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Live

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It takes either a lot of talent or a lot of nerve to make your second album essentially a live version of your first. Fortunately, Erykah Badu has plenty of both, and so manages to make Live more than just an in-concert reprise of double-platinum Baduizm.

This new album is jazzier, for one thing. As much as Badu’s light voice, broad vibrato, and fluid phrasing evoked echoes of Billie Holiday, the jazz content on her debut was fairly slight — mainly a bit of flavor beneath the hip-hop beats and a quick cameo by bassist Ron Carter.

Not so Live. Badu’s band, a guitarless trio grounded by bassist Hubert Eaves IV, swings hard enough to make the Miles Davis cop in the show’s intro — a gloss on ”So What” — seem like more than just a clever conceit. There’s also a version of Roy Ayers’ ”Searching” that confirms the combo’s soul-fusion roots while giving the boys in the band a chance to stretch out.

Still, it’s Badu who benefits most from this rhythmic infusion, as jazzing up the arrangements generally strengthens her songs. On Baduizm, ”Rimshot” was little more than an inspired riff, but it seems a full-blown song on Live, where the blissfully relaxed pulse loosens the groove enough to let Badu play with the beat on the verse, then scat beautifully through the final chorus. Even better are the improvements made on ”Certainly,” where the growling swagger of the bass line inspires a sassy, swinging performance from Badu — one that not only validates the comparisons to jazz singers but shows off how original and idiosyncratic her phrasing can be.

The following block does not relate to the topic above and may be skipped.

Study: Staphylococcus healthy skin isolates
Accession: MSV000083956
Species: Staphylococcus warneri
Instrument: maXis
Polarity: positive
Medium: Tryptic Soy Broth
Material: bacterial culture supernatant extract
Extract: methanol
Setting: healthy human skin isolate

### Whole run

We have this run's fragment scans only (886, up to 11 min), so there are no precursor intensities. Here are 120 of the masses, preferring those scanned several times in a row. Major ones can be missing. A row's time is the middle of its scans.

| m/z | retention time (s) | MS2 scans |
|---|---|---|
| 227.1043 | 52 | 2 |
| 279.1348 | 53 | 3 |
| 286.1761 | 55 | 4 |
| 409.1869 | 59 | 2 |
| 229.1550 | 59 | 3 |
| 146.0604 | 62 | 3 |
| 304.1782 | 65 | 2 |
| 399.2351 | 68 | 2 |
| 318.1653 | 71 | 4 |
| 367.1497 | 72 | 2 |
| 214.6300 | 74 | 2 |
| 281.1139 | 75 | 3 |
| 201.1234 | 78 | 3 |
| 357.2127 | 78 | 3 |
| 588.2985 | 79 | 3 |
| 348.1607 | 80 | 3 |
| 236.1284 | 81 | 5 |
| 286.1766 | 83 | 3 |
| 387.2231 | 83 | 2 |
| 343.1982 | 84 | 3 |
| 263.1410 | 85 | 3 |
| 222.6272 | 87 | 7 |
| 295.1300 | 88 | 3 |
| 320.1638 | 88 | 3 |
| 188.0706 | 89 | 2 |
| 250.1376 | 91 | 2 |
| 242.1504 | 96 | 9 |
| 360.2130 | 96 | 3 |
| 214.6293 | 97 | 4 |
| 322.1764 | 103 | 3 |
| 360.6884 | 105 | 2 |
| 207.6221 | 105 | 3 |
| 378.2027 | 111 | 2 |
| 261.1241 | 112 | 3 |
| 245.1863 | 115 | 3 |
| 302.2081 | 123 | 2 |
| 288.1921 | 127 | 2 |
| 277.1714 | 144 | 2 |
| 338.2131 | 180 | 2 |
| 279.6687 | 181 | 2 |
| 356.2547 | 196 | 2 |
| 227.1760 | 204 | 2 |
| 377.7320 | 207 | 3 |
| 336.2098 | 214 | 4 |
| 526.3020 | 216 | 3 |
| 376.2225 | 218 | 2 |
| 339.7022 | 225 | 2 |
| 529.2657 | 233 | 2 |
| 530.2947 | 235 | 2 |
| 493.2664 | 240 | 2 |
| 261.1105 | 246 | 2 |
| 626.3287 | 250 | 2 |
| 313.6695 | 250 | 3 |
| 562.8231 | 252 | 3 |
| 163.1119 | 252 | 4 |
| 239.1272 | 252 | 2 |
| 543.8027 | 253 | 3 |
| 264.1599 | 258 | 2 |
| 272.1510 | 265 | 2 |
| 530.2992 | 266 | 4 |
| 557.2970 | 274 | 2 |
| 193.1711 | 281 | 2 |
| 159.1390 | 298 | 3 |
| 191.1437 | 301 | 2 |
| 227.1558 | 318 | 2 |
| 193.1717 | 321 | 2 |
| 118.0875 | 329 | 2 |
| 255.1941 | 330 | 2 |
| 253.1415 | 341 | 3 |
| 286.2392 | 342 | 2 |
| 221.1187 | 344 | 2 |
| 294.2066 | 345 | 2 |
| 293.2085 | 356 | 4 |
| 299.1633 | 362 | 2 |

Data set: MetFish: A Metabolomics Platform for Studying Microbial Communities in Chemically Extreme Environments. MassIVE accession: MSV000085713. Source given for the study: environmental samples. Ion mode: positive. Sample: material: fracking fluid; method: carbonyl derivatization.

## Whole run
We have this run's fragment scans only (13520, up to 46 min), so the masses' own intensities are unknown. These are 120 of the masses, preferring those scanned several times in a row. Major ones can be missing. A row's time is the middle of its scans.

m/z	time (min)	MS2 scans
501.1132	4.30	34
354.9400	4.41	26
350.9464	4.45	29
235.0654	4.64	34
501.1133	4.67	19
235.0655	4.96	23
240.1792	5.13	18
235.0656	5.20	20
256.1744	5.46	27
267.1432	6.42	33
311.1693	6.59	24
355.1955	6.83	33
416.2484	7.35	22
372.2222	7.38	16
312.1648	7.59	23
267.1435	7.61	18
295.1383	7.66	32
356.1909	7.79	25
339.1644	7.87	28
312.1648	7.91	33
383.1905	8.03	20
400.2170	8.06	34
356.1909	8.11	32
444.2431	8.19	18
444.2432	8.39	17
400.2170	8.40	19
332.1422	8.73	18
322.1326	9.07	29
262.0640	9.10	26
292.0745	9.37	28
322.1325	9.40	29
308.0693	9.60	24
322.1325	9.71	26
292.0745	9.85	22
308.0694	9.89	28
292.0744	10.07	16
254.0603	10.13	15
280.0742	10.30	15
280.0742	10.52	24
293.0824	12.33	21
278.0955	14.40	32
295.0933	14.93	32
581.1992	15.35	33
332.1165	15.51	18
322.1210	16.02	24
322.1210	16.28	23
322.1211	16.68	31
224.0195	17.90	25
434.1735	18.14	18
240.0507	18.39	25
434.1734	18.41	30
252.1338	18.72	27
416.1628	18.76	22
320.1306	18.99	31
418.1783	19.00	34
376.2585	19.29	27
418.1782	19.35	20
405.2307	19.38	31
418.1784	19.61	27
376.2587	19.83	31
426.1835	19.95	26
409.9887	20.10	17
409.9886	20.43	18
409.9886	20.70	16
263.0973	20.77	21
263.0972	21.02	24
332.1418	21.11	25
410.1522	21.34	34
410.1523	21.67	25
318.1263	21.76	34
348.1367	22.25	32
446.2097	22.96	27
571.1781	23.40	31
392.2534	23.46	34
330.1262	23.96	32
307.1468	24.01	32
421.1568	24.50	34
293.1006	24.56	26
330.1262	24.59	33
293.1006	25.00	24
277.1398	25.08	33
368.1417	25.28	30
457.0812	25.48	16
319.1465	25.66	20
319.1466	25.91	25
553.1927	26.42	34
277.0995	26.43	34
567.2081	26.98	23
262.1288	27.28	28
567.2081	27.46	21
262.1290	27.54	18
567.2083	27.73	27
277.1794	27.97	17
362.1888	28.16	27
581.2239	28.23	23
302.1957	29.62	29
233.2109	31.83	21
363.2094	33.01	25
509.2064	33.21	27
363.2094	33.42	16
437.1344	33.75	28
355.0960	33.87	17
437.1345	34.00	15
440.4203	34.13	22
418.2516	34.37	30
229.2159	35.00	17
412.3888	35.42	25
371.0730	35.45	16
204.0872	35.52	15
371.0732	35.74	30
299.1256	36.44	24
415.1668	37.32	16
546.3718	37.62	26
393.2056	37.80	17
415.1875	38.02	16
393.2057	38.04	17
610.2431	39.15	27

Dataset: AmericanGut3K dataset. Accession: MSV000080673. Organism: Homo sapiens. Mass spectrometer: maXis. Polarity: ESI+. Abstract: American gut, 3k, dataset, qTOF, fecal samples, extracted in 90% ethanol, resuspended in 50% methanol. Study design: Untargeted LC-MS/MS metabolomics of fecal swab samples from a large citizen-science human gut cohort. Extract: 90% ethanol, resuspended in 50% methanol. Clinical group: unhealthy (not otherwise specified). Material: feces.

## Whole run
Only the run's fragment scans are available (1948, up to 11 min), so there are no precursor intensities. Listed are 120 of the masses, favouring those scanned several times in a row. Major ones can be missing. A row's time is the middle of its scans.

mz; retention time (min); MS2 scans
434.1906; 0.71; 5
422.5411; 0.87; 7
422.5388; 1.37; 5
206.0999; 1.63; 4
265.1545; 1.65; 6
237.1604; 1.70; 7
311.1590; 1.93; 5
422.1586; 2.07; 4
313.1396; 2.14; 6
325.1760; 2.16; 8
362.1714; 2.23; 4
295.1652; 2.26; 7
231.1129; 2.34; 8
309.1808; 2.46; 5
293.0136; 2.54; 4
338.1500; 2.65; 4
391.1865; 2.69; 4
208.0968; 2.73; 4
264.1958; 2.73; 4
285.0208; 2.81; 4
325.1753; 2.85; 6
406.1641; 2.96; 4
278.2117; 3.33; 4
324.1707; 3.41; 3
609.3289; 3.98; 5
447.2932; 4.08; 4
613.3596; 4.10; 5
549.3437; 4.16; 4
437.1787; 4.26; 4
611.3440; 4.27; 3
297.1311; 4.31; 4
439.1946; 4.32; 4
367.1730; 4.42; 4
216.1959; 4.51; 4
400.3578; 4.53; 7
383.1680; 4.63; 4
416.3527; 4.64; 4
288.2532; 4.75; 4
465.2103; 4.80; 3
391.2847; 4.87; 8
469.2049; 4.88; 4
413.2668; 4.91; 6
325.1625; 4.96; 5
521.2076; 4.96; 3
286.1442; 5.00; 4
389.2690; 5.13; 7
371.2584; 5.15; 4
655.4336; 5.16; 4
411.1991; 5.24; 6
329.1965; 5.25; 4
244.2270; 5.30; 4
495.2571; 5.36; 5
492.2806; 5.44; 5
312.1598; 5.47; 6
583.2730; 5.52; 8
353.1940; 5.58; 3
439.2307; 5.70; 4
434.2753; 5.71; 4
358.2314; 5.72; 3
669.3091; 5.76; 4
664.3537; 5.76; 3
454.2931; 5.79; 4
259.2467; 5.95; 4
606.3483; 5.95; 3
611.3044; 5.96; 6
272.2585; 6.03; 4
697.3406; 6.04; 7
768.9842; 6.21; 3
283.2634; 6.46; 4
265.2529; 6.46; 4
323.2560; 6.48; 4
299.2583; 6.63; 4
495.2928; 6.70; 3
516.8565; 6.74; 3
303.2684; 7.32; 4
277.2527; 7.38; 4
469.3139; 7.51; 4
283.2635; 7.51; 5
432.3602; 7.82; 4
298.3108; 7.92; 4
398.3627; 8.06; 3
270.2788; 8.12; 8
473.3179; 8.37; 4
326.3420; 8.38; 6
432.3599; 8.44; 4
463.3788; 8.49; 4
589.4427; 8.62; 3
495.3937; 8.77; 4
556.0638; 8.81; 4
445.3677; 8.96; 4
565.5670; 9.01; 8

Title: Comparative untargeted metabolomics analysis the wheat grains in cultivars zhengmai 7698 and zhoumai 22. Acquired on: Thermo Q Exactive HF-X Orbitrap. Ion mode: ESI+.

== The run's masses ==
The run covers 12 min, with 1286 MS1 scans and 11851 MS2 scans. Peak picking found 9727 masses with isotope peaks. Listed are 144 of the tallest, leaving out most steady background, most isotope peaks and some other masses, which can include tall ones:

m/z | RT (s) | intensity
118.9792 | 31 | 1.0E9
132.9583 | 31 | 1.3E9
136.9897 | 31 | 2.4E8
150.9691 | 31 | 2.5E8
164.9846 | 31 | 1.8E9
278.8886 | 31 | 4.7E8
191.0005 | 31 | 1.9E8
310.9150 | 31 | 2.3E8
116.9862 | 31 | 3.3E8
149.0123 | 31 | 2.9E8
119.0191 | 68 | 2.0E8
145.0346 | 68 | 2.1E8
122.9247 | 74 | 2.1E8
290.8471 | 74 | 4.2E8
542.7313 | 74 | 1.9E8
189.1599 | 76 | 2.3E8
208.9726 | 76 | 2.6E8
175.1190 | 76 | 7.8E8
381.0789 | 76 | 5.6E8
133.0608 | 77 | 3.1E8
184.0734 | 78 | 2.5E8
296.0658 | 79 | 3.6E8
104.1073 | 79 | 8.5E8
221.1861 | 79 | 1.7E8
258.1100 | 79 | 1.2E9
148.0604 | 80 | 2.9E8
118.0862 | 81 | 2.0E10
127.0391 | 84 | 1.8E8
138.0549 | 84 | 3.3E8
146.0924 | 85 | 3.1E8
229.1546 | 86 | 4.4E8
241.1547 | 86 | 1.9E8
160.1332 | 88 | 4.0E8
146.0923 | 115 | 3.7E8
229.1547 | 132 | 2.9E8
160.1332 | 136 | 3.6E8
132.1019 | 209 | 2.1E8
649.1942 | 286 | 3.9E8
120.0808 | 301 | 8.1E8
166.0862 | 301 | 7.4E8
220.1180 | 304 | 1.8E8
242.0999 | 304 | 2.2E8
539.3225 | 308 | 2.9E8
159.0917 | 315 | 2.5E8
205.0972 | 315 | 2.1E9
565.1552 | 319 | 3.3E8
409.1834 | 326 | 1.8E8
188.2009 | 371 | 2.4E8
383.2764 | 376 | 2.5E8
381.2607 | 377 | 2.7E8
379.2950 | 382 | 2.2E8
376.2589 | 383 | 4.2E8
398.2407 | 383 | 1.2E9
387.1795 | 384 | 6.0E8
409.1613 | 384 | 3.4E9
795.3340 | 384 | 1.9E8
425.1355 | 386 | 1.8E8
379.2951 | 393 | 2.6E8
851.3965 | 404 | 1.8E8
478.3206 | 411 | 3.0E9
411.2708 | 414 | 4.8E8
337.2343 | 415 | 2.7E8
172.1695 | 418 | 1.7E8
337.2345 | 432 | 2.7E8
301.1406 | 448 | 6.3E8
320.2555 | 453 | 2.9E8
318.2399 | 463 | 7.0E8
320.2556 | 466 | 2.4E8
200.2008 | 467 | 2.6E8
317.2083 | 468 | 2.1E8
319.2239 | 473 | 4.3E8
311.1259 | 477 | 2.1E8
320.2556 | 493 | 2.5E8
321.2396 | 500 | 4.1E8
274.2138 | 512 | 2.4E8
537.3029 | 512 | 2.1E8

To her credit, Badu doesn’t overplay the jazz aspects of her sound. When she augments her set with cover tunes, she prefers ’70s soul to jazz standards — and with good reason, considering the heat she generates with the Rufus oldie ”Stay.” But given the differences between the semi-improvisatory live version of ”Tyrone” and its more staid studio rendition, she’d do well to keep a little swing in her soul. B+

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